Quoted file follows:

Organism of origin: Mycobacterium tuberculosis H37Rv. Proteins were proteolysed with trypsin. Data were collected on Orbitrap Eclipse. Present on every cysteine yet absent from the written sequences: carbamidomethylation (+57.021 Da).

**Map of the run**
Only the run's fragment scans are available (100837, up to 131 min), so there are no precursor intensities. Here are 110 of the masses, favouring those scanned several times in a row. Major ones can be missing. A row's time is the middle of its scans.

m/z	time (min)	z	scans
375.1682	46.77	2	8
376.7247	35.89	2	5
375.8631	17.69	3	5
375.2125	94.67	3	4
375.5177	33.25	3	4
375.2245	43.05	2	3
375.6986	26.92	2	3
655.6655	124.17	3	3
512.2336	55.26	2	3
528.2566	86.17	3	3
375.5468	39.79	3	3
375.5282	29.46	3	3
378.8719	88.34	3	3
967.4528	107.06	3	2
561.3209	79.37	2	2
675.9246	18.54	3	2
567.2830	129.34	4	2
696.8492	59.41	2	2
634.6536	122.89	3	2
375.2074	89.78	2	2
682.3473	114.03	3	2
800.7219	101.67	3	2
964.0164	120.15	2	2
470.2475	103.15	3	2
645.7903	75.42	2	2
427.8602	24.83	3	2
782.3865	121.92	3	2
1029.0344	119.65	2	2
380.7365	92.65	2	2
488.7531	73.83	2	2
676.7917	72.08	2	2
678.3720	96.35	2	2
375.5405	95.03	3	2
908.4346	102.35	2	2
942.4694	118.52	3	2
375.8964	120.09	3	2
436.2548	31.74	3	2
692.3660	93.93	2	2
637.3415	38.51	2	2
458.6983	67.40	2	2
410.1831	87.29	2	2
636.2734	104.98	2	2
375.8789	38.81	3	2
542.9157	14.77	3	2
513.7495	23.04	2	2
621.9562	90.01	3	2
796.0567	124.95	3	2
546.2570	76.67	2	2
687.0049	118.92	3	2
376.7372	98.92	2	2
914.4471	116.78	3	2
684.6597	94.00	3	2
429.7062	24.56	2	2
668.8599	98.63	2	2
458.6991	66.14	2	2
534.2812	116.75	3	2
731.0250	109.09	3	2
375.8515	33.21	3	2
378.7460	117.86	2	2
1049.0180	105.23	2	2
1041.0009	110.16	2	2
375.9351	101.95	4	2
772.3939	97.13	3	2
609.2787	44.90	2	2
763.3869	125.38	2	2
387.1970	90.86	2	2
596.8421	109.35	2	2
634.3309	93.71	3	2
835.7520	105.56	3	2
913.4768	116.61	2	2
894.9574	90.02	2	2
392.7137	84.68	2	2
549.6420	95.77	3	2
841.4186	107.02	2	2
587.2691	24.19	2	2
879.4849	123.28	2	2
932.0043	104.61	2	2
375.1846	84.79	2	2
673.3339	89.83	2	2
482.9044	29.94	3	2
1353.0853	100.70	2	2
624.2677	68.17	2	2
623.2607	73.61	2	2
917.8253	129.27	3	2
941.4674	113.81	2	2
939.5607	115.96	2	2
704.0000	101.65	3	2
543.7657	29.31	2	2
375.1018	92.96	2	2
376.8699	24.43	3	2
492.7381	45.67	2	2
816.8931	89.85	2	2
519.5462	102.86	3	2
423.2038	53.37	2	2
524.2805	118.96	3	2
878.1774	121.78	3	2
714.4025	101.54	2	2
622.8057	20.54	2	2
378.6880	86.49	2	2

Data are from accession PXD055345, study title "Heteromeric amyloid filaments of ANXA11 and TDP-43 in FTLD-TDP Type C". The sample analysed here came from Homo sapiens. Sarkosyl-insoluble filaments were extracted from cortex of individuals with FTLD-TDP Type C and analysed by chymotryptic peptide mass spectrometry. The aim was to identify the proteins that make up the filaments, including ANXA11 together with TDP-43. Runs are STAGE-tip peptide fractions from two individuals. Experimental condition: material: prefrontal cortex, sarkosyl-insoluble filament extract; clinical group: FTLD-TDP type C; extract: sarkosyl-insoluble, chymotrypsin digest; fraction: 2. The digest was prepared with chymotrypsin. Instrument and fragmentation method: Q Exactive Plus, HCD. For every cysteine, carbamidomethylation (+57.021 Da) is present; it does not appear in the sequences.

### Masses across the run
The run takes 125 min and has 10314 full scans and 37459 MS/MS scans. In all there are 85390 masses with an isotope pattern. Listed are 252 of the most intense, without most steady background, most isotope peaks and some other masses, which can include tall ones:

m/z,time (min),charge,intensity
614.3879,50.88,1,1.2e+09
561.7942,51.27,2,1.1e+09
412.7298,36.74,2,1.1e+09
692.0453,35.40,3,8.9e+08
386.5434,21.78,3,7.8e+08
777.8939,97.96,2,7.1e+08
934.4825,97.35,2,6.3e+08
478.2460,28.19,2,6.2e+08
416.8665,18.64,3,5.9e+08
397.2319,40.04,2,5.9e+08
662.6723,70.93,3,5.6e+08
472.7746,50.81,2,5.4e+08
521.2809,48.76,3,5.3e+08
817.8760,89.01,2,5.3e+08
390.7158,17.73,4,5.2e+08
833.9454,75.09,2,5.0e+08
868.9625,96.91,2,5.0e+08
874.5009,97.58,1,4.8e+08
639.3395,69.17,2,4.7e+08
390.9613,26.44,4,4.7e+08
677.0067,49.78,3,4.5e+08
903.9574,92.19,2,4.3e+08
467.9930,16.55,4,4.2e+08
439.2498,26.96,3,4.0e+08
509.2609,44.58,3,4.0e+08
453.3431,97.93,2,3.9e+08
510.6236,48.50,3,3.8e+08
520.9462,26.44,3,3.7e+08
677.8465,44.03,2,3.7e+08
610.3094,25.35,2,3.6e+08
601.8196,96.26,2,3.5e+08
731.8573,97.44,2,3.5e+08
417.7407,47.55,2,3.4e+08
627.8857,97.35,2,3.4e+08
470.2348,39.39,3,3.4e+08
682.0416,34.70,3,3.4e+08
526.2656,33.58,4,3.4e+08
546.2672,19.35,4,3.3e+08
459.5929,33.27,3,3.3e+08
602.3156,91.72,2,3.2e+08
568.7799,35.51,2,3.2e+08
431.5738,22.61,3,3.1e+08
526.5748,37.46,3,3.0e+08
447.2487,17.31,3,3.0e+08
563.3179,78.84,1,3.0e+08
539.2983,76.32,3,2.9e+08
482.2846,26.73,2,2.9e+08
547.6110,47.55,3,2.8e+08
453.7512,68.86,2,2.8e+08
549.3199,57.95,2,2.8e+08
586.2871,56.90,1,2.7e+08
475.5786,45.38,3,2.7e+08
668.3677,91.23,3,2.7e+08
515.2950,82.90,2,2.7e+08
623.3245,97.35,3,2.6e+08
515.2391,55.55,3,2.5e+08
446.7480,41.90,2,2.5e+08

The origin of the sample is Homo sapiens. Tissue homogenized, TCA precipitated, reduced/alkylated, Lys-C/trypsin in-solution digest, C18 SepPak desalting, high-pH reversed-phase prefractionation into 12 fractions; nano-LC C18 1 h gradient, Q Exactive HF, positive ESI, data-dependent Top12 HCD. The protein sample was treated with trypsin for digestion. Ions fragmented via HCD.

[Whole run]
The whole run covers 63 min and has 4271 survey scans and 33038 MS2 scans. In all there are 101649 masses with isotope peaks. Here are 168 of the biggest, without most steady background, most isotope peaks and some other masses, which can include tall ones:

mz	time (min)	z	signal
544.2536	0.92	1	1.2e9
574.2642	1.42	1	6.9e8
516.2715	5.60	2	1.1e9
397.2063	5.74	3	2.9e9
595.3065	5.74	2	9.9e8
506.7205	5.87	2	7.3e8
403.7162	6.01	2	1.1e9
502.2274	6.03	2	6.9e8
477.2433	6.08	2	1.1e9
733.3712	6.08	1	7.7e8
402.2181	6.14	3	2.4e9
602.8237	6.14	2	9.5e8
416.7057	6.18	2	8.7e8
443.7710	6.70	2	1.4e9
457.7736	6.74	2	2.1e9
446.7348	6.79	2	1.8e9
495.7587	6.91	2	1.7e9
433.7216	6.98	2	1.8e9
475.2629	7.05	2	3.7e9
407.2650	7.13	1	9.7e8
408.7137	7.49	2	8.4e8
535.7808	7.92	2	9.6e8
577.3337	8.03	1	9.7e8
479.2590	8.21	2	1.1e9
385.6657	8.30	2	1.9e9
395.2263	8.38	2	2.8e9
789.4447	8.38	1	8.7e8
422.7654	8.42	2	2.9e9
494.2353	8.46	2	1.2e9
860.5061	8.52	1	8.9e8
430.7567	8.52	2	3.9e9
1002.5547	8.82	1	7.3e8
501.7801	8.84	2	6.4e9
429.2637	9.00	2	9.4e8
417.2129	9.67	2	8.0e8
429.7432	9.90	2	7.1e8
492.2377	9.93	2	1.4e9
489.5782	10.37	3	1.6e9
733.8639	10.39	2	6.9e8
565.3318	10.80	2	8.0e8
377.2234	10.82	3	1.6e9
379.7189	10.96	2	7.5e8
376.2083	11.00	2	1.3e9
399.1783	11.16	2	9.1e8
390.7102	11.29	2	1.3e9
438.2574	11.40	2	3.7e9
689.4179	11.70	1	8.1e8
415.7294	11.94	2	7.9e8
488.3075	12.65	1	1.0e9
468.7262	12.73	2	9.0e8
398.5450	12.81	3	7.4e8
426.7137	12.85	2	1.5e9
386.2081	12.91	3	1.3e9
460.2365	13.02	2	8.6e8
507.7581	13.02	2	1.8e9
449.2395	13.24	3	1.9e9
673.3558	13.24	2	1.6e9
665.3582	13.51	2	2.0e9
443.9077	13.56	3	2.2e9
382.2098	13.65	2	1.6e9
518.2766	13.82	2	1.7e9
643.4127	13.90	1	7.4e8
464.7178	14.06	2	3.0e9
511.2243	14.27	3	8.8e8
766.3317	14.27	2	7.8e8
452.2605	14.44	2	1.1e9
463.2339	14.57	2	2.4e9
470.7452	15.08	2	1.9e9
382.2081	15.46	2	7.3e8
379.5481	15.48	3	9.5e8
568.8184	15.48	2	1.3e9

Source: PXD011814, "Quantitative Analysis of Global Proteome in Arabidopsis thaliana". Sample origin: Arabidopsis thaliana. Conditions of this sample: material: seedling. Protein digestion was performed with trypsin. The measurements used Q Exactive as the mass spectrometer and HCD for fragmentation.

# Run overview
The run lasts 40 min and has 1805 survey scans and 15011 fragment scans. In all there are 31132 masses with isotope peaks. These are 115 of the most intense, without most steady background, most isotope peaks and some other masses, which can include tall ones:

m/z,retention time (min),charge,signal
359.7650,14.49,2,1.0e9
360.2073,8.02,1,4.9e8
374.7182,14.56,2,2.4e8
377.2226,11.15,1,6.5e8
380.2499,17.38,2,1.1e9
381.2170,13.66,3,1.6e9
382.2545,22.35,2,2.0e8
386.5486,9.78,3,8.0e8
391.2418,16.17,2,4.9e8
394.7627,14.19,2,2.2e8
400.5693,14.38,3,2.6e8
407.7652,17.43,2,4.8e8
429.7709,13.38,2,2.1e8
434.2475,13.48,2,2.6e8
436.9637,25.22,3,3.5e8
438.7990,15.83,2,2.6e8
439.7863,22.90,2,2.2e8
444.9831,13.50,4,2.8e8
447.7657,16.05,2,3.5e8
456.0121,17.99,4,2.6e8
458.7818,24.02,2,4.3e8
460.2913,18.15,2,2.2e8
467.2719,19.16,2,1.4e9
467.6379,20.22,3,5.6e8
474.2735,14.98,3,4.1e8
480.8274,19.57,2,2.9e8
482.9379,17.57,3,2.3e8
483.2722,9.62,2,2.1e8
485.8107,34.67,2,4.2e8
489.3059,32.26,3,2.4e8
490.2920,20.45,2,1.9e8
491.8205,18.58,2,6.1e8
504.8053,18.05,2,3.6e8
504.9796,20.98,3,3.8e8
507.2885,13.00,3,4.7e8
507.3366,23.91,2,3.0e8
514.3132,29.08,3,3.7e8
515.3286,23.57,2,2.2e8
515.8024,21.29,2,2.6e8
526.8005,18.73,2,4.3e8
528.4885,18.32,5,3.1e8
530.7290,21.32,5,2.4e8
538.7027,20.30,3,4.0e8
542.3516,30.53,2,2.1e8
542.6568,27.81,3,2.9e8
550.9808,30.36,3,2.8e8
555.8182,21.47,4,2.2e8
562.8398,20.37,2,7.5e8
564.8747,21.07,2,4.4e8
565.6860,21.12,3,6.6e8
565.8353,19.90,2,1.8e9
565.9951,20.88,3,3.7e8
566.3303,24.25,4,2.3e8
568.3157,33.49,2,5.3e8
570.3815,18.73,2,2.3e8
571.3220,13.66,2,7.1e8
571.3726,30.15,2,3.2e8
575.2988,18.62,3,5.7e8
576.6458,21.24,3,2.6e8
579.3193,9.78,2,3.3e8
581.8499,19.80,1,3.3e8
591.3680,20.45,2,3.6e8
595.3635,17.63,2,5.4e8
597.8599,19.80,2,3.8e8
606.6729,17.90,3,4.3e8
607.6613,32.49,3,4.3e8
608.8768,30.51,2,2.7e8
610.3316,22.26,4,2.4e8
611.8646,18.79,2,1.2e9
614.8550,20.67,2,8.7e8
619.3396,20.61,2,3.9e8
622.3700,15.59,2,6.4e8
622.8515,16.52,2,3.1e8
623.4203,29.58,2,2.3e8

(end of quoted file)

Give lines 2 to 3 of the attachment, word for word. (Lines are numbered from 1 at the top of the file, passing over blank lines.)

**Map of the run**
Only the run's fragment scans are available (100837, up to 131 min), so there are no precursor intensities. Here are 110 of the masses, favouring those scanned several times in a row. Major ones can be missing. A row's time is the middle of its scans.